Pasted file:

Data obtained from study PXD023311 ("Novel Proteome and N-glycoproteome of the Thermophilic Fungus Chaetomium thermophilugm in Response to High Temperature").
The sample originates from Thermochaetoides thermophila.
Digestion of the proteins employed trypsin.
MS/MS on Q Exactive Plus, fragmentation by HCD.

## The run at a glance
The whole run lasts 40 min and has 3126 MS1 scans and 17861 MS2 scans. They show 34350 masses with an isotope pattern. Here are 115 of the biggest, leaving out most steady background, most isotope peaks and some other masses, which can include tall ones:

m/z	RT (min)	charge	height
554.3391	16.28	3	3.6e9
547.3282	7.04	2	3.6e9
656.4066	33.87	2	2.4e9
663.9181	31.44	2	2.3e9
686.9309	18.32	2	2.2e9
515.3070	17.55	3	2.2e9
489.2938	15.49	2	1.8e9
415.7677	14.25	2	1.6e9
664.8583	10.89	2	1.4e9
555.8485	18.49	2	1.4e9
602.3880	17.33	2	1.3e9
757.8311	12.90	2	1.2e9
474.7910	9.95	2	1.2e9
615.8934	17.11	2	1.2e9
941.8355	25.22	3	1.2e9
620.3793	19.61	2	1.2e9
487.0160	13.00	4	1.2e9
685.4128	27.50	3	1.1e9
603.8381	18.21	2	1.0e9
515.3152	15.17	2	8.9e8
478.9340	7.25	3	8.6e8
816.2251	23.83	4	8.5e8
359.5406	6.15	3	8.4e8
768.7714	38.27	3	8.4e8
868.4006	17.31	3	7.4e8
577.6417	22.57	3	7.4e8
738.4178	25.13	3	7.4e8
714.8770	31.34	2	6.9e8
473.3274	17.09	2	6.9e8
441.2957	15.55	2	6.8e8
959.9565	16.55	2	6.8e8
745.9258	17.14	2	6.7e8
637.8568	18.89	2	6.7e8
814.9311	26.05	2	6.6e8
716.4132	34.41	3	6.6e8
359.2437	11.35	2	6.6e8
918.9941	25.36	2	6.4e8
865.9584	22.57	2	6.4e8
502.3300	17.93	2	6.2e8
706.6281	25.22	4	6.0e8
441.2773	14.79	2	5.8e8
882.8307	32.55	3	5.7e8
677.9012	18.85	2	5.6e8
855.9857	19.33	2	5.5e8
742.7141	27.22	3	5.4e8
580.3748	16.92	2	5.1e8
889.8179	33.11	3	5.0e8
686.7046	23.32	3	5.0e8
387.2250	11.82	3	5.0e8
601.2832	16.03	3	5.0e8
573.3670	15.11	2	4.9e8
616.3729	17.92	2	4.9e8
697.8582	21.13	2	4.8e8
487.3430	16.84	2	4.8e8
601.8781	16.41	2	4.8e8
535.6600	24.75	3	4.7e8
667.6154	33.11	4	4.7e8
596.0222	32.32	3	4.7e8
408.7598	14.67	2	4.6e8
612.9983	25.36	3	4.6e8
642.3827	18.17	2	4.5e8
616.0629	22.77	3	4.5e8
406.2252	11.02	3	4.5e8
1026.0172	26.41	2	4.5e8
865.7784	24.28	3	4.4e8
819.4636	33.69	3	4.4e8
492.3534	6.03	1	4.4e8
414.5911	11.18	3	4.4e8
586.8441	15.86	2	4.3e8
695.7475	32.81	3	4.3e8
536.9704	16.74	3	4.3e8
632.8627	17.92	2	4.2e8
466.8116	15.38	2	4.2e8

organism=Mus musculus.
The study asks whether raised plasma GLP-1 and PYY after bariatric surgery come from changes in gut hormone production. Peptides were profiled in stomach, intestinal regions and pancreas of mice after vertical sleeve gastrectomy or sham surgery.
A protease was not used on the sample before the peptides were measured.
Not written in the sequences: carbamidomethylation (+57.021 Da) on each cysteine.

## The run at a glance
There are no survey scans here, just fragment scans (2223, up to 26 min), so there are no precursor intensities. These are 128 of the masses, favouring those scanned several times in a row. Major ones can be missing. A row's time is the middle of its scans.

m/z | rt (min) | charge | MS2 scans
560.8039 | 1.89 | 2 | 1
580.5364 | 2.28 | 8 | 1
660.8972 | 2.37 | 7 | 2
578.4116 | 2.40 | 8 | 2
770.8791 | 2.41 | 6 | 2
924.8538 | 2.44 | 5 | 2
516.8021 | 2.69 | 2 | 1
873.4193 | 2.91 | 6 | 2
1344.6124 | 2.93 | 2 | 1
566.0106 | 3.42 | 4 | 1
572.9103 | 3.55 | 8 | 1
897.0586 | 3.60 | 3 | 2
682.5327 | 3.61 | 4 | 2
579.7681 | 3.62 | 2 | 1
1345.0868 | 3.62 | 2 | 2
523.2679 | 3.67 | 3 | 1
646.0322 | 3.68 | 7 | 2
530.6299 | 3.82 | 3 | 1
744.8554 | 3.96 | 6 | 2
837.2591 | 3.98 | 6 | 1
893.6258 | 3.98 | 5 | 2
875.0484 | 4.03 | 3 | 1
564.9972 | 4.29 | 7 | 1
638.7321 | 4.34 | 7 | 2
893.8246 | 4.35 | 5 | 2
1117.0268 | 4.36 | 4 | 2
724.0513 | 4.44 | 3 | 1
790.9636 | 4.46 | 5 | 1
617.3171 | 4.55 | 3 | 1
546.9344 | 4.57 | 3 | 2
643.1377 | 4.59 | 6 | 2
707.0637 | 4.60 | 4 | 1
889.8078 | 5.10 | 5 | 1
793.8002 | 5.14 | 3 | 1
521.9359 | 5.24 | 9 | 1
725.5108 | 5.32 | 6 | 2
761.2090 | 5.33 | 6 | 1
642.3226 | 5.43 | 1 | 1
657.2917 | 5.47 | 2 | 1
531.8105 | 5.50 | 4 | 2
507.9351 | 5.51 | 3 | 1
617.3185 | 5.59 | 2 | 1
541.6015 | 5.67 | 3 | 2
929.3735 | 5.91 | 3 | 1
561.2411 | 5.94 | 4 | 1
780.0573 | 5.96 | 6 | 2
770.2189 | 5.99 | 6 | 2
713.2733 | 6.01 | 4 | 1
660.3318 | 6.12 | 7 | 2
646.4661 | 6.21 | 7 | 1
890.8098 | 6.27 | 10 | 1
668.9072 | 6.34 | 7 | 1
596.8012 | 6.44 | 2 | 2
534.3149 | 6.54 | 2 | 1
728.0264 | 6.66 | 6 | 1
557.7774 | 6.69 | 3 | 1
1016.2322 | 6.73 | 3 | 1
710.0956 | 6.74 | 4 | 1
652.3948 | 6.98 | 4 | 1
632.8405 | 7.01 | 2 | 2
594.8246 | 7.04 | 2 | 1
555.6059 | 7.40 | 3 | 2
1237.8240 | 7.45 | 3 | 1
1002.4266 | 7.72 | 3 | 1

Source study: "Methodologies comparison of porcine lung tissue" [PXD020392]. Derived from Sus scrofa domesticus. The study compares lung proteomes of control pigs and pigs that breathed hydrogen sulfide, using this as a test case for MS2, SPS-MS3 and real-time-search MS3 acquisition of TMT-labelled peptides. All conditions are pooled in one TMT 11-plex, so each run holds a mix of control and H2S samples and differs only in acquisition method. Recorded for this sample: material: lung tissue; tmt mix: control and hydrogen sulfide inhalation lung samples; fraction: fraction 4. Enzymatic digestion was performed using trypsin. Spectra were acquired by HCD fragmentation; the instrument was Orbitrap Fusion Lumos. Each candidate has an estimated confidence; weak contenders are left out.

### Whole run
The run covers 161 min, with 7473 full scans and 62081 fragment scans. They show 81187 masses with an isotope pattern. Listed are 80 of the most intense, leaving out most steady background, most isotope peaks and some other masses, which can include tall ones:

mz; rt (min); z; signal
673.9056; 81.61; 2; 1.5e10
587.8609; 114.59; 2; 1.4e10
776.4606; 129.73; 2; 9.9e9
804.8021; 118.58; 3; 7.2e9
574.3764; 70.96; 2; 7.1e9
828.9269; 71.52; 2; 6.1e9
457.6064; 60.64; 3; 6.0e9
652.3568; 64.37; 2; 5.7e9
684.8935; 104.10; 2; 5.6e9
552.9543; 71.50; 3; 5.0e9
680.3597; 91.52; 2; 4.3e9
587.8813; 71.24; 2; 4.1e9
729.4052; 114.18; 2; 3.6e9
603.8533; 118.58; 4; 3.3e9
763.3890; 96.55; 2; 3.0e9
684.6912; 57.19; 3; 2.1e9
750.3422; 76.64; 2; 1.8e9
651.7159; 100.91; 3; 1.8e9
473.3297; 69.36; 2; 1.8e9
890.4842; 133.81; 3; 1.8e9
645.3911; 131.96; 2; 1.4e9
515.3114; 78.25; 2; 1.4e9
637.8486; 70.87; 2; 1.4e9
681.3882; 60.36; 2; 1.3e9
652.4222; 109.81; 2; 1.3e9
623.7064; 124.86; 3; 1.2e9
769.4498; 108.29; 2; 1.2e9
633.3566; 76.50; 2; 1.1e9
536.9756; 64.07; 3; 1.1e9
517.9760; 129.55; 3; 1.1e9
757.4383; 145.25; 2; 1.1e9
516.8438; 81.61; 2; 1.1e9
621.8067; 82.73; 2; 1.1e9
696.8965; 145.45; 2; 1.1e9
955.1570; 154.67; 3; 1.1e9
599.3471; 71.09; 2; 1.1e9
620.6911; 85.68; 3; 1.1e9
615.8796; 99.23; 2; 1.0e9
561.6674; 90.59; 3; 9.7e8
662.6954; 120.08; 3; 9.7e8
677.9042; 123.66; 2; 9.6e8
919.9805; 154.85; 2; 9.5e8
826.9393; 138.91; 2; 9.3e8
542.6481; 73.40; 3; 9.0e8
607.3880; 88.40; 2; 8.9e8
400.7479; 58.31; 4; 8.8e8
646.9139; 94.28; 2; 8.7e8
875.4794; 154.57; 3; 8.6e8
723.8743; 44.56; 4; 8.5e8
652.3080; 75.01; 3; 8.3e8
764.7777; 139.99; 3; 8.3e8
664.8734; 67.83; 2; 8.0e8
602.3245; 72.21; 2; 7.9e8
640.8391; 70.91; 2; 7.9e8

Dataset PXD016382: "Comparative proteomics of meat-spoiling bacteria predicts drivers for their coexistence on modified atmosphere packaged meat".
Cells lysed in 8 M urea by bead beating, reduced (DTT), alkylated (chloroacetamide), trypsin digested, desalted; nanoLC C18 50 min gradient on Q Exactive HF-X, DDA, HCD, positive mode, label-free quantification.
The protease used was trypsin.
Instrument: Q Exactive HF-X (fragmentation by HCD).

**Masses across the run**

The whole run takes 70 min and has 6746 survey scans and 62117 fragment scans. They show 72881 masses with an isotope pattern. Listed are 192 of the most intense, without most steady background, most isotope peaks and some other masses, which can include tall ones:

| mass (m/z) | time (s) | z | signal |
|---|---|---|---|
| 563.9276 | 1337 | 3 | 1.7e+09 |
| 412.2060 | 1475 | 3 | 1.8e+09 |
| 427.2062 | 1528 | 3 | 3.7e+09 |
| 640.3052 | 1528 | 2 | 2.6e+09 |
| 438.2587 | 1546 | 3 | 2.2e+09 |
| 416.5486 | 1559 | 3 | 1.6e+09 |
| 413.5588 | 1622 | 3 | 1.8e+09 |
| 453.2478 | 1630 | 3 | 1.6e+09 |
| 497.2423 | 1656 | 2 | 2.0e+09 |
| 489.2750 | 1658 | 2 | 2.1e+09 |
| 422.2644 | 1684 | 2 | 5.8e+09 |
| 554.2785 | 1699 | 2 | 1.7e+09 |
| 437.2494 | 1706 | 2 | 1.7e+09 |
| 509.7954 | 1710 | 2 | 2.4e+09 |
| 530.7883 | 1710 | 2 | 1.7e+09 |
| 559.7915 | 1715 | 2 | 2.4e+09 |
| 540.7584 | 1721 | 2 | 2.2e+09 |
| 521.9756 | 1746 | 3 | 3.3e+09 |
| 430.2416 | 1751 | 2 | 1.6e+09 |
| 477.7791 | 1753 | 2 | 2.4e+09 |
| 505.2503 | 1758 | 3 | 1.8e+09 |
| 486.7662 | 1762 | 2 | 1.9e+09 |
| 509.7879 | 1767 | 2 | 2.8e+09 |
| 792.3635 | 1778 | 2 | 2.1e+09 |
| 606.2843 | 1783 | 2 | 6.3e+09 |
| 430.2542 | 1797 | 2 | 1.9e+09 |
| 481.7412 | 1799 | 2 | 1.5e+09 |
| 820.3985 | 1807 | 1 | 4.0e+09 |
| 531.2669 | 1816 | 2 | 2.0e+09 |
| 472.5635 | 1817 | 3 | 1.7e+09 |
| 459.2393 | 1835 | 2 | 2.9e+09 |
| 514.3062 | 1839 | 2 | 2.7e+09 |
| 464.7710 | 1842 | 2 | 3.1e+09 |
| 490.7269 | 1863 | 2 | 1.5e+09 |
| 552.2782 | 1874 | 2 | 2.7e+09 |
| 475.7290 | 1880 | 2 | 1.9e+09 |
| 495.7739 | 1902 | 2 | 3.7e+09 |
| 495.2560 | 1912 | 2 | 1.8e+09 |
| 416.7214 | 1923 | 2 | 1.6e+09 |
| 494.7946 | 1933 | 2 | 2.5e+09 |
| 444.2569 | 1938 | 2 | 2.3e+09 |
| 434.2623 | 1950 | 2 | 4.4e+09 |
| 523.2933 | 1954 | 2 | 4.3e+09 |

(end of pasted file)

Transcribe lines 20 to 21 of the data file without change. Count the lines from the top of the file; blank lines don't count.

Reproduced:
474.7910	9.95	2	1.2e9
615.8934	17.11	2	1.2e9